Commissioner Jones responds to Senate Republican ACA repeal bill
News: 2017 Press Release
"The most recent amendments to the Senate Republican's healthcare bill make a bad bill worse. In addition to more than 20 million Americans losing their healthcare coverage under the bill, the new bill opens the door to junk insurance and separate risk pools for the healthy and the sick, which is a recipe for health insurance market death spirals. Senators should reject this most recent effort to deprive Americans of the protections of the Affordable Care Act. Unless President Trump and Congressional Republicans agree now to follow the existing law and fund the cost-sharing reductions, premiums will rise substantially in 2018 and more insurers will exit the market."
The revised Senate Republican ACA repeal bill not only would cost over 20 million Americans their health care coverage, it also creates additional harmful provisions:
- The Cruz amendment would create two separate risk pools, one for healthy people with policies that provide limited, inadequate coverage, and another pool for people with prior history of illness, or who need real care now. The separate risk pool for quality coverage would therefore be driven into a "death spiral," with premiums soaring to the point where it becomes unaffordable. The market for policies providing comprehensive ACA coverage would basically become a high risk-pool where coverage would be very expensive.
- The instability in the insurance market that would occur, threatens coverage for everyone, even the young and the healthy.
- Those who buy Cruz limited benefit plans will be prohibited from trading up to quality coverage without first enduring a 6-month waiting period.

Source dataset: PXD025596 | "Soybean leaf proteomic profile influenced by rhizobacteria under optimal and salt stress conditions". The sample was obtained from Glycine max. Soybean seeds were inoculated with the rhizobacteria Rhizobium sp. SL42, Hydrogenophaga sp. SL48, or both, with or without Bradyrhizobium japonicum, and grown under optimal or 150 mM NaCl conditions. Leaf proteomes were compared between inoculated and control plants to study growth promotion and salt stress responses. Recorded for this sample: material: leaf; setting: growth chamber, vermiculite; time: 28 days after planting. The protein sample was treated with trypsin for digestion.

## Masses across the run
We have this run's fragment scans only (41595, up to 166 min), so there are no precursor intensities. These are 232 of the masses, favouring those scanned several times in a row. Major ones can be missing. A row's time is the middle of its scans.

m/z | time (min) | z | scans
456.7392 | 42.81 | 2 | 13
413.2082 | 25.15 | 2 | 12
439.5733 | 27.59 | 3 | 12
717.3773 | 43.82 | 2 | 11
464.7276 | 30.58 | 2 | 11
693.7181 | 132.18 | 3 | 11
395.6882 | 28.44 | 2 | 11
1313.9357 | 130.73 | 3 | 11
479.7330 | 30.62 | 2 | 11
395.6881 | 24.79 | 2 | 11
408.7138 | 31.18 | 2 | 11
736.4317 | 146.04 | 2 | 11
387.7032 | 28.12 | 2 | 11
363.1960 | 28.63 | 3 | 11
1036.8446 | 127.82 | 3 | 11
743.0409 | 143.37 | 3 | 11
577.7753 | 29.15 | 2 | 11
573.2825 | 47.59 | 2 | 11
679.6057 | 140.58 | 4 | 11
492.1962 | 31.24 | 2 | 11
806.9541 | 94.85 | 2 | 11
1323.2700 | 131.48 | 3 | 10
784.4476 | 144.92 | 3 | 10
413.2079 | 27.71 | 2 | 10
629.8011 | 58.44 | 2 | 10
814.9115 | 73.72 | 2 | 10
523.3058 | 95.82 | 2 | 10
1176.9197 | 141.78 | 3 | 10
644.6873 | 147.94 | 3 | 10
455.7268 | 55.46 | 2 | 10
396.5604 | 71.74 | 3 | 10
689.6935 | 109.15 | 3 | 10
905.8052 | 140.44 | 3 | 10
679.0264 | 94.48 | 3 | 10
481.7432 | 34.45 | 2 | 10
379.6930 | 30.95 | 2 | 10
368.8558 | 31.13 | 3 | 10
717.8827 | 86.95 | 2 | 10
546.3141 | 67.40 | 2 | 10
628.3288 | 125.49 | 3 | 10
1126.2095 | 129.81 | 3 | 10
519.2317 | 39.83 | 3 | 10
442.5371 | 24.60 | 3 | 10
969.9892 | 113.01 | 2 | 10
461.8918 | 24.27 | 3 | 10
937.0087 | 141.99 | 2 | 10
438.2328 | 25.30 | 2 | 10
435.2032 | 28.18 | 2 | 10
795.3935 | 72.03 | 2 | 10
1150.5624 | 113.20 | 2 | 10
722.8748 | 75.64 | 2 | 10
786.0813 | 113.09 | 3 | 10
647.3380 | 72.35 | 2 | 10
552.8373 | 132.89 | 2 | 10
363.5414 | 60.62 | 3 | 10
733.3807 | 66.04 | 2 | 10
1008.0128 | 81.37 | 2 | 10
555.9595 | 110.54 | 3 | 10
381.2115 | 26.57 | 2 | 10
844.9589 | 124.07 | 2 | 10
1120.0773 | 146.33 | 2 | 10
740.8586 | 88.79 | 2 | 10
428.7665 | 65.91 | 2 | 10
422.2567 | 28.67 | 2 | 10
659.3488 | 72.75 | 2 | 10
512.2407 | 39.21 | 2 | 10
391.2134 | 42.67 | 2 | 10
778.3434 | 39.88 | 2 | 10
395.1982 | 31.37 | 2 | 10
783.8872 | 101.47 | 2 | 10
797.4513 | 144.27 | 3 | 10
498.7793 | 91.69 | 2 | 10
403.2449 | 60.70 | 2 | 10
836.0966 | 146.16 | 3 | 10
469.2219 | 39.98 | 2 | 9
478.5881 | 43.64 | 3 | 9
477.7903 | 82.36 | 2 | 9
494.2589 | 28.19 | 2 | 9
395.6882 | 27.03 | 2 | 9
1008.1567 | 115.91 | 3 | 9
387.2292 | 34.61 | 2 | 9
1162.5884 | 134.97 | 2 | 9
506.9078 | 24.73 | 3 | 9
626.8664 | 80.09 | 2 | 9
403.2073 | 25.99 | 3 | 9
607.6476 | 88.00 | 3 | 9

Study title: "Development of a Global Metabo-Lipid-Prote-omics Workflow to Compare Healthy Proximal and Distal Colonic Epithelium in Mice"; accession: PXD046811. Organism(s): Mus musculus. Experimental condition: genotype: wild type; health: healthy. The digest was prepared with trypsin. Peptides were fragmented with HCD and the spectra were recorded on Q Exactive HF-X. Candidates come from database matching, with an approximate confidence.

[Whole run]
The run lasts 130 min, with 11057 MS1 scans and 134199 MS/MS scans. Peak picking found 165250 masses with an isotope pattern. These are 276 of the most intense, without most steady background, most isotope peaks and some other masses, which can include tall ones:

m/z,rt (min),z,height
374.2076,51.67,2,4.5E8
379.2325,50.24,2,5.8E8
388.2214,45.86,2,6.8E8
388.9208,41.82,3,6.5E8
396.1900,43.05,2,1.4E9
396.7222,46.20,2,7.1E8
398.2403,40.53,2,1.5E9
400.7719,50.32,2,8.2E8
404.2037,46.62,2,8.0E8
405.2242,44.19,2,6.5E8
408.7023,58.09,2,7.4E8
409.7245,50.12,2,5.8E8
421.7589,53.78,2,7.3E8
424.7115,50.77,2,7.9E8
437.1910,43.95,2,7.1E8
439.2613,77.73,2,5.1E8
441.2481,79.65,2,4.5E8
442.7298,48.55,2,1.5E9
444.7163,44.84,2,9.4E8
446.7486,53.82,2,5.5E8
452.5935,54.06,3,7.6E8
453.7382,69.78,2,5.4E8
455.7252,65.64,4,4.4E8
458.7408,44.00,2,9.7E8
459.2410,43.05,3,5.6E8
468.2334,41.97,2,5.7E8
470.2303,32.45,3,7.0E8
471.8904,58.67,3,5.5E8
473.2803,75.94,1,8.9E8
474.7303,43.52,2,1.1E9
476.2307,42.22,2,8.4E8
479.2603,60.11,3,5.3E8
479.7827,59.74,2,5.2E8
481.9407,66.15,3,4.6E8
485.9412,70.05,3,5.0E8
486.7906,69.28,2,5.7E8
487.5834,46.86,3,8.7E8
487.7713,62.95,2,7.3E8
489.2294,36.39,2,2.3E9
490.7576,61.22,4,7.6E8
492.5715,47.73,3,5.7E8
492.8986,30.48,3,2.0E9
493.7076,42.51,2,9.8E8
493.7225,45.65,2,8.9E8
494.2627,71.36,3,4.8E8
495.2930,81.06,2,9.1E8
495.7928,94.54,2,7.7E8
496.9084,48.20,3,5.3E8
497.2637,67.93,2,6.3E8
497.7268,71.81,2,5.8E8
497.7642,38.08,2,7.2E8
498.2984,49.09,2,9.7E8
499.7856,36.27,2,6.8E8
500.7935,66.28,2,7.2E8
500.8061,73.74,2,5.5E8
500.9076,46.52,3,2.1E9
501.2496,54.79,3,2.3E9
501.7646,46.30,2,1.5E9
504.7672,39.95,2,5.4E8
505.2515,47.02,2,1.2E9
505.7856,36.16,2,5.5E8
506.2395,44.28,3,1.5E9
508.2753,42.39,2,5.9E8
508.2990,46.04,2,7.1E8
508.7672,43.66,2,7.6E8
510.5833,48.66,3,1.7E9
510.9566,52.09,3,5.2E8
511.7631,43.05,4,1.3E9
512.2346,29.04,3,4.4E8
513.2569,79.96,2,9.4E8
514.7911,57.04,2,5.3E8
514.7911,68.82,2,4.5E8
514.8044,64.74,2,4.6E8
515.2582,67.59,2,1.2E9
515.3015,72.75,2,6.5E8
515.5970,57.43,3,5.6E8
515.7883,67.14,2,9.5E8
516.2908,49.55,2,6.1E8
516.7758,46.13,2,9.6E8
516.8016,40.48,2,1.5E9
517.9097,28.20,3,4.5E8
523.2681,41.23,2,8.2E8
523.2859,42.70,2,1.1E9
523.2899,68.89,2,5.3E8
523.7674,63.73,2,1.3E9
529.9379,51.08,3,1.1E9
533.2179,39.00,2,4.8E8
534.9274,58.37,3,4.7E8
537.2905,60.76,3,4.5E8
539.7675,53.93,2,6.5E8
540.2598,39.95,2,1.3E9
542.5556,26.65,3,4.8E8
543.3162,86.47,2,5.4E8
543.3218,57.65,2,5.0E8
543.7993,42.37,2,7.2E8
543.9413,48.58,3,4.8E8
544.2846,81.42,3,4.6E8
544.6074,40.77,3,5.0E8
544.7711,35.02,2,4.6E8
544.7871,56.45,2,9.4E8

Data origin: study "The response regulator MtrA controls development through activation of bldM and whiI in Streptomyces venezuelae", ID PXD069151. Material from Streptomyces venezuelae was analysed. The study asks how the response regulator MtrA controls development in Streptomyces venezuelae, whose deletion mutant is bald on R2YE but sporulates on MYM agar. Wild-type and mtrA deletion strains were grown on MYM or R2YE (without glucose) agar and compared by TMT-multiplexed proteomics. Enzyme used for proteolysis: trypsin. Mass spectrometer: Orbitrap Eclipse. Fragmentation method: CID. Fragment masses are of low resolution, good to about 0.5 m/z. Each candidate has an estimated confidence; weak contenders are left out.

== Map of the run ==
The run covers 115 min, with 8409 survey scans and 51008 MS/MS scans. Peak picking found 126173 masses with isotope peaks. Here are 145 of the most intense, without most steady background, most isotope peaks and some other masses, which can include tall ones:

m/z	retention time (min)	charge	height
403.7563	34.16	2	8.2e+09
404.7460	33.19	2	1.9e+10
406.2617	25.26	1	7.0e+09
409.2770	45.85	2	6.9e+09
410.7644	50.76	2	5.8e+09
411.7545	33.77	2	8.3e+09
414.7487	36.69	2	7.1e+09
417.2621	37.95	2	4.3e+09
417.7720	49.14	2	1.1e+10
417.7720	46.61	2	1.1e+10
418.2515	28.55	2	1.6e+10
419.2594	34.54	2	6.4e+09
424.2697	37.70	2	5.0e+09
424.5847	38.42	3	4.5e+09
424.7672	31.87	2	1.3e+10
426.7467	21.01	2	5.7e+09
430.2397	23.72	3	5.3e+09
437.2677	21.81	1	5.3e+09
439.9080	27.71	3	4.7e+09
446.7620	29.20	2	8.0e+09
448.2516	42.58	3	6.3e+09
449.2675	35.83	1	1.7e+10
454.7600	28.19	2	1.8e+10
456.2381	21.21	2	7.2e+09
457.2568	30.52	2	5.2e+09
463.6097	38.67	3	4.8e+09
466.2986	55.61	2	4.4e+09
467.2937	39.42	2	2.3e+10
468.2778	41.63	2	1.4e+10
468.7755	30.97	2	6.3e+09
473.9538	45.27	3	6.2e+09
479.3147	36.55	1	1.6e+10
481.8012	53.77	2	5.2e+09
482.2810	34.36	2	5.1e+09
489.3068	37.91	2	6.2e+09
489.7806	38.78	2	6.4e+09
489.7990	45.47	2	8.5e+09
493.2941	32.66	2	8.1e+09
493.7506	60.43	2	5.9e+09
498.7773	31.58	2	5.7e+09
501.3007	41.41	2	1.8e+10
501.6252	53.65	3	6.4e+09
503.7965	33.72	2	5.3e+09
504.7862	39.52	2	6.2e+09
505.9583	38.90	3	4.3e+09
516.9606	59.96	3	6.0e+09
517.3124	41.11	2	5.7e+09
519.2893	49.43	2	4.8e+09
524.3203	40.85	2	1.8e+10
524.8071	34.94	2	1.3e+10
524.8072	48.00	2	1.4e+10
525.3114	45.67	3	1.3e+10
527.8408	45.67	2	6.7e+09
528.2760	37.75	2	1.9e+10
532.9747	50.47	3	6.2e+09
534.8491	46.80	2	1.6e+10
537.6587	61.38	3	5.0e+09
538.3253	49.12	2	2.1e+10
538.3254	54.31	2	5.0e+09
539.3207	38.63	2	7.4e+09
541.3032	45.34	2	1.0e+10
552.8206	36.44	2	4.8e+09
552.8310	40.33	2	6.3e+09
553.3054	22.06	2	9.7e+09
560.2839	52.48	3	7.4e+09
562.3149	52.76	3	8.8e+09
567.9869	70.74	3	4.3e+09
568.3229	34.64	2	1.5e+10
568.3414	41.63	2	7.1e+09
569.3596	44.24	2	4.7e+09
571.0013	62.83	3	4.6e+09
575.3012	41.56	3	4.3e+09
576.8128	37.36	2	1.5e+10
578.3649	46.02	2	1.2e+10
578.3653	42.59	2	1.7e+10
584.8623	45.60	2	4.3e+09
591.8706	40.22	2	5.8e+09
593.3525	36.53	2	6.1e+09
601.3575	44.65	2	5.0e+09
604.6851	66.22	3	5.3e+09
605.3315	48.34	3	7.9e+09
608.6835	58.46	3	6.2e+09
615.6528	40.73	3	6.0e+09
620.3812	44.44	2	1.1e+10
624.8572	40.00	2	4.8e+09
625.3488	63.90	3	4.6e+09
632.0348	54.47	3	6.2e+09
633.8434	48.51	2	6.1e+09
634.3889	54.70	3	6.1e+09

- The Cruz amendment returns us to a day when coverage could be denied, or prices substantially increased for those with pre-existing conditions.
- The Cruz amendment permits plans to exclude coverage of essential health benefits.
- The bill includes a new tax cut for the affluent, enabling them to shelter their premium payments through Health Savings Accounts.
- The bill still includes the dramatic cuts to Medicaid.
- There is no change to the previously proposed "age tax." The bill continues to burden persons over age 59; those with middle incomes would be expected to pay 16 percent of their income on premiums in order to receive subsidies.
- The bill would eliminate federal medical loss ratio protections, which have required insurers to spend a meaningful percentage of premium dollars on actual care.
The California Department of Insurance, established in 1868, is the largest consumer protection agency in California. Insurers collect $289 billion in premiums annually in California. Since 2011 the California Department of Insurance received more than 1,000,000 calls from consumers and helped recover over $394 million in claims and premiums. Please visit the Department of Insurance web site at www.insurance.ca.gov. Non-media inquiries should be directed to the Consumer Hotline at 800.927.HELP or 213.897.8921. Telecommunications Devices for the Deaf (TDD), please dial 800.482.4833.